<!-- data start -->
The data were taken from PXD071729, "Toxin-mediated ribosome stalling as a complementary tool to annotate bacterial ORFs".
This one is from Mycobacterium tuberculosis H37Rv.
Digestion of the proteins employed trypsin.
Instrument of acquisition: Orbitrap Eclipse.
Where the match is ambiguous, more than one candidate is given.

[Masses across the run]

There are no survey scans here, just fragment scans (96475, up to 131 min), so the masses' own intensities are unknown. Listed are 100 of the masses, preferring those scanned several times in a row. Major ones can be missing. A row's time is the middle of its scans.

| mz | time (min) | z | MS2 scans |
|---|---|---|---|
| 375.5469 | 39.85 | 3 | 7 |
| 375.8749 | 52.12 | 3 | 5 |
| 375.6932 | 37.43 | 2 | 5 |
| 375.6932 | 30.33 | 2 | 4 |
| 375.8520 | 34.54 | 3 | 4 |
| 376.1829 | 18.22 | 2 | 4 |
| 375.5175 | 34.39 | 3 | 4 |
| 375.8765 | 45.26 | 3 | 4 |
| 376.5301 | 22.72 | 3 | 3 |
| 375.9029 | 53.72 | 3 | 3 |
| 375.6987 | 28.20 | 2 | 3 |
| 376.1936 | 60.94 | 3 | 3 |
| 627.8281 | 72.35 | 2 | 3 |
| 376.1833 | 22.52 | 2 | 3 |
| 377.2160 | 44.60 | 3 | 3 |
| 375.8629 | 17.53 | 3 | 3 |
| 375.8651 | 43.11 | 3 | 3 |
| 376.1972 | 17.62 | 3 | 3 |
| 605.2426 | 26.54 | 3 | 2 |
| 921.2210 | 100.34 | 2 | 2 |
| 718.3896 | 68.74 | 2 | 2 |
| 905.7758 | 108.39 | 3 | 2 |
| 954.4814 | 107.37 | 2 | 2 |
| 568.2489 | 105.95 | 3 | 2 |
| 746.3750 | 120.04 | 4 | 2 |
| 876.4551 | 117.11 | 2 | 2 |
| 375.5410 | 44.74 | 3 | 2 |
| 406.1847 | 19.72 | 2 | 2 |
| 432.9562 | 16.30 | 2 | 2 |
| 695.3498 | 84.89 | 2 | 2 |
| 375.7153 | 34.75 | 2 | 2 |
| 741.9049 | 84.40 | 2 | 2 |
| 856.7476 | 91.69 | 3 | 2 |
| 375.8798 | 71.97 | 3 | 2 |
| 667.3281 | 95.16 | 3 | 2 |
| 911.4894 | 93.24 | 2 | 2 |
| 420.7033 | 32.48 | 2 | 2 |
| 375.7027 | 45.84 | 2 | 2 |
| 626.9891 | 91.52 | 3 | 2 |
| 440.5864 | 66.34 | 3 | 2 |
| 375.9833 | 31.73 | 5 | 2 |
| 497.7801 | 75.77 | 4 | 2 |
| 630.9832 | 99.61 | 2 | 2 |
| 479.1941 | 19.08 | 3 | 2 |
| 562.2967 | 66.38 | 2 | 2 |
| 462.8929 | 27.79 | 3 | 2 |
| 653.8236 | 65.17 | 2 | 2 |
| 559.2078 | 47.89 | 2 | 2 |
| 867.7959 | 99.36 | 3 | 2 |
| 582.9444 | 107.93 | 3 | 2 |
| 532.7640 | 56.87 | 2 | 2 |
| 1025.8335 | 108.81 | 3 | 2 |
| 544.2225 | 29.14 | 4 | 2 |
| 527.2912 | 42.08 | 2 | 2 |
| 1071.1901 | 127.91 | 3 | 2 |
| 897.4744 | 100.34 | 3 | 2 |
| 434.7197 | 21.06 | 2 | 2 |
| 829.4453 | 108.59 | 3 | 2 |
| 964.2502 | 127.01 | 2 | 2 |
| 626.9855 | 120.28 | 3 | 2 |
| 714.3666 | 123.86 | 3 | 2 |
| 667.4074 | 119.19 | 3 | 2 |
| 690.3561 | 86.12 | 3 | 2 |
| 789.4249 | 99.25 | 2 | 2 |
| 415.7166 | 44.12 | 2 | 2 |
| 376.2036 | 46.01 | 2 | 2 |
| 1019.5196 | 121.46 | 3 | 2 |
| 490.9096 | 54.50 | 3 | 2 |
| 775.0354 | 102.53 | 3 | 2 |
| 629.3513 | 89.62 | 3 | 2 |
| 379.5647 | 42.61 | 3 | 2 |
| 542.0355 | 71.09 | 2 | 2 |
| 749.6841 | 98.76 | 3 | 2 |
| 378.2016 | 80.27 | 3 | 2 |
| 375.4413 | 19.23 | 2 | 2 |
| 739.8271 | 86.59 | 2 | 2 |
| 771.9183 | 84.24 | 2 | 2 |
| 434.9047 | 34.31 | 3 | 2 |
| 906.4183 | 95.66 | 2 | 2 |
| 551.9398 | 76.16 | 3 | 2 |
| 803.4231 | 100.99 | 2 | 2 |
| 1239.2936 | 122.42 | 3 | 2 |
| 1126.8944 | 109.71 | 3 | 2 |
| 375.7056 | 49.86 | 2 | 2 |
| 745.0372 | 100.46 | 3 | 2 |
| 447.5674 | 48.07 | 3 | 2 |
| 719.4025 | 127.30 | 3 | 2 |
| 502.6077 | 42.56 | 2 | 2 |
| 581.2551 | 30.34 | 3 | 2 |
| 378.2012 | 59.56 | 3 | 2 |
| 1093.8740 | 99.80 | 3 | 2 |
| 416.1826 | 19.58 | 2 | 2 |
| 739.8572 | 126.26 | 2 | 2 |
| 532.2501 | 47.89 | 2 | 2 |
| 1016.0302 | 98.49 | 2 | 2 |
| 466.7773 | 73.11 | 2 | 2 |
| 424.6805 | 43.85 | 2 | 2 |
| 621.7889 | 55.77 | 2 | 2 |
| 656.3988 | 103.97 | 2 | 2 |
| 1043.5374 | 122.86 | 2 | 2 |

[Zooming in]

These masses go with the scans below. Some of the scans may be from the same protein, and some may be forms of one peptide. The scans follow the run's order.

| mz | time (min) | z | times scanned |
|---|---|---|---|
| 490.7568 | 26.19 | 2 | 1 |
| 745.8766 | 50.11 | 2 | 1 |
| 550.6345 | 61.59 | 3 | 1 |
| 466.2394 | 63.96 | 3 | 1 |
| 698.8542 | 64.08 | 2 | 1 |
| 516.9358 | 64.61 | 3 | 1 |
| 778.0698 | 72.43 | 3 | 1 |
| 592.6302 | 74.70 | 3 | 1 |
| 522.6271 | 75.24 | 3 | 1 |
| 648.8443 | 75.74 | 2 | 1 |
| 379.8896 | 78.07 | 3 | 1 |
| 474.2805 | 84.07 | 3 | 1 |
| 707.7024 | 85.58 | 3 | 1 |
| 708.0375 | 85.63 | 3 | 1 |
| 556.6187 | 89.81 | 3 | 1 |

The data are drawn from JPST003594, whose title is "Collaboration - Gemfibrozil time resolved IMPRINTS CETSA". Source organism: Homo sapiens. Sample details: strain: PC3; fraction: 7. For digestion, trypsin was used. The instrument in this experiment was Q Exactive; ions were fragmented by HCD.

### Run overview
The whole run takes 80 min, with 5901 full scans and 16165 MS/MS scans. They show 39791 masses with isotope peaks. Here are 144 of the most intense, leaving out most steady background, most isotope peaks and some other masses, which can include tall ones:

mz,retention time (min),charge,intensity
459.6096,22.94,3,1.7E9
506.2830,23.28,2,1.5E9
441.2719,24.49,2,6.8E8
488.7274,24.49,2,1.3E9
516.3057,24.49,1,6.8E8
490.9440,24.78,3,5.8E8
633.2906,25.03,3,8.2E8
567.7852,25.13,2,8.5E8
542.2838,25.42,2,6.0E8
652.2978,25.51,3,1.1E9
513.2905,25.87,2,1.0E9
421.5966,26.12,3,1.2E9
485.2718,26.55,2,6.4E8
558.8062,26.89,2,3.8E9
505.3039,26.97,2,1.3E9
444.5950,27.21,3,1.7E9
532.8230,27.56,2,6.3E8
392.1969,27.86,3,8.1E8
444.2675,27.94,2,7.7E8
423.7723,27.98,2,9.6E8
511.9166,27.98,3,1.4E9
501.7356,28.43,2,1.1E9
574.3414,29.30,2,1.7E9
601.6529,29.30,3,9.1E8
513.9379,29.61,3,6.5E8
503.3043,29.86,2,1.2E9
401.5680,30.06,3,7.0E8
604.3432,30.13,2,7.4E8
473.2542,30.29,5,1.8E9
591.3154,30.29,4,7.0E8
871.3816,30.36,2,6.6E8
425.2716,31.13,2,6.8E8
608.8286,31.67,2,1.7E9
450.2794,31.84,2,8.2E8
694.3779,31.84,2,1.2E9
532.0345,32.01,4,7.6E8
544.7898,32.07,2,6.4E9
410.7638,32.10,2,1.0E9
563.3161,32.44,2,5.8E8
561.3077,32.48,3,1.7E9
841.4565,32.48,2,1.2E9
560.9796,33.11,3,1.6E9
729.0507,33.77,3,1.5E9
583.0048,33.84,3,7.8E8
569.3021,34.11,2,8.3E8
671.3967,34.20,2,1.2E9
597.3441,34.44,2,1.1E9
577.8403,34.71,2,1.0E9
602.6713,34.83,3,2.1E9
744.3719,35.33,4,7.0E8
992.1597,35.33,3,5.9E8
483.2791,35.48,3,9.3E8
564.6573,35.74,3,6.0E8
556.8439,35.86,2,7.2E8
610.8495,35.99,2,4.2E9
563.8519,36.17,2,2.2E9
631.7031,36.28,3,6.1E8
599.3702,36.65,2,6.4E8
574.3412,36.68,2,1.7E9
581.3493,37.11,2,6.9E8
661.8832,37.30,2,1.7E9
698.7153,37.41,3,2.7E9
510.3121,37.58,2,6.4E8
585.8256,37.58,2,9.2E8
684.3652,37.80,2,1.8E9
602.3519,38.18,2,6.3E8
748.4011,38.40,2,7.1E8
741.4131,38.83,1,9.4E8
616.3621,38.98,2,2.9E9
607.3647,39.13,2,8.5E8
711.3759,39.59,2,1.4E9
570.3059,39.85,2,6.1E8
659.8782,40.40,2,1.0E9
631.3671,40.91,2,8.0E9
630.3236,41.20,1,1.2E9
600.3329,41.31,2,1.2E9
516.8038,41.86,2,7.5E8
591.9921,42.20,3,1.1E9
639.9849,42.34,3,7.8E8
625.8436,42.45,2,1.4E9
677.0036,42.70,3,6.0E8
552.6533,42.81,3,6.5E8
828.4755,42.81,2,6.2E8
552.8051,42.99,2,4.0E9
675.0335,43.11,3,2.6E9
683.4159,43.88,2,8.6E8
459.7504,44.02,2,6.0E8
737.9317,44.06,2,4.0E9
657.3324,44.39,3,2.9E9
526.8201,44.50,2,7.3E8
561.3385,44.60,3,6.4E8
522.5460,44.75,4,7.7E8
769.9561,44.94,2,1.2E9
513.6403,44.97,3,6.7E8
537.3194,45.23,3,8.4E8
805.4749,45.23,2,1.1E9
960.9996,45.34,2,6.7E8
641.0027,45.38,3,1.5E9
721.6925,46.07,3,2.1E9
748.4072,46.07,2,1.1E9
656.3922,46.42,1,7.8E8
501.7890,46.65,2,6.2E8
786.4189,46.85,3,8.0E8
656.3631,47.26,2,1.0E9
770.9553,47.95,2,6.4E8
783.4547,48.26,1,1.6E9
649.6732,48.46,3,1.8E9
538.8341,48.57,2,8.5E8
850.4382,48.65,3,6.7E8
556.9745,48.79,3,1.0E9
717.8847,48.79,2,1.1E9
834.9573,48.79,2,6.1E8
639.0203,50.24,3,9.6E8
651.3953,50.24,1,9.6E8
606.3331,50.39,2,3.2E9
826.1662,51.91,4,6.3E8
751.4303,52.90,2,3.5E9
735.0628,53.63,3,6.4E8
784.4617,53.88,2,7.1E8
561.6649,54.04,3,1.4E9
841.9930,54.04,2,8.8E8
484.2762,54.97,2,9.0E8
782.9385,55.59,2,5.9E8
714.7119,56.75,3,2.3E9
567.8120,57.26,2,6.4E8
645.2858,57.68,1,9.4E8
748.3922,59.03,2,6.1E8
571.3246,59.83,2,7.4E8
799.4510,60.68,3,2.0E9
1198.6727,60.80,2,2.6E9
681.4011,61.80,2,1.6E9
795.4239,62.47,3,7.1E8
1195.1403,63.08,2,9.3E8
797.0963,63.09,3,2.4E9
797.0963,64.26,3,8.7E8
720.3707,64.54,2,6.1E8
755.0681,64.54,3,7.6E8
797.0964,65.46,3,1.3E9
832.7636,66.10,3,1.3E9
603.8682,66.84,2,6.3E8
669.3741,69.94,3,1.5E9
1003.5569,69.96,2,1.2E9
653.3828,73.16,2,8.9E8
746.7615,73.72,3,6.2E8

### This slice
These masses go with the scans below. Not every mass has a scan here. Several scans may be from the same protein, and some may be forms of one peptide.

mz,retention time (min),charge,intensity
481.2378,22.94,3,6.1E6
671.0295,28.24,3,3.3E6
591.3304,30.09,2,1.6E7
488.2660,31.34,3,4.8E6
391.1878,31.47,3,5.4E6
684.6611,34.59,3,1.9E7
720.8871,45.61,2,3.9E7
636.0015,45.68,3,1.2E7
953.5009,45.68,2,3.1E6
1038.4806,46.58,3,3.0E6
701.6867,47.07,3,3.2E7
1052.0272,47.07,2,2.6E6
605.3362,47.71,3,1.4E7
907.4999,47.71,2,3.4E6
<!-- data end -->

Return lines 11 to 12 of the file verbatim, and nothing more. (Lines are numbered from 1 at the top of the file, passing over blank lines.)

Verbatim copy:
| 375.8749 | 52.12 | 3 | 5 |
| 375.6932 | 37.43 | 2 | 5 |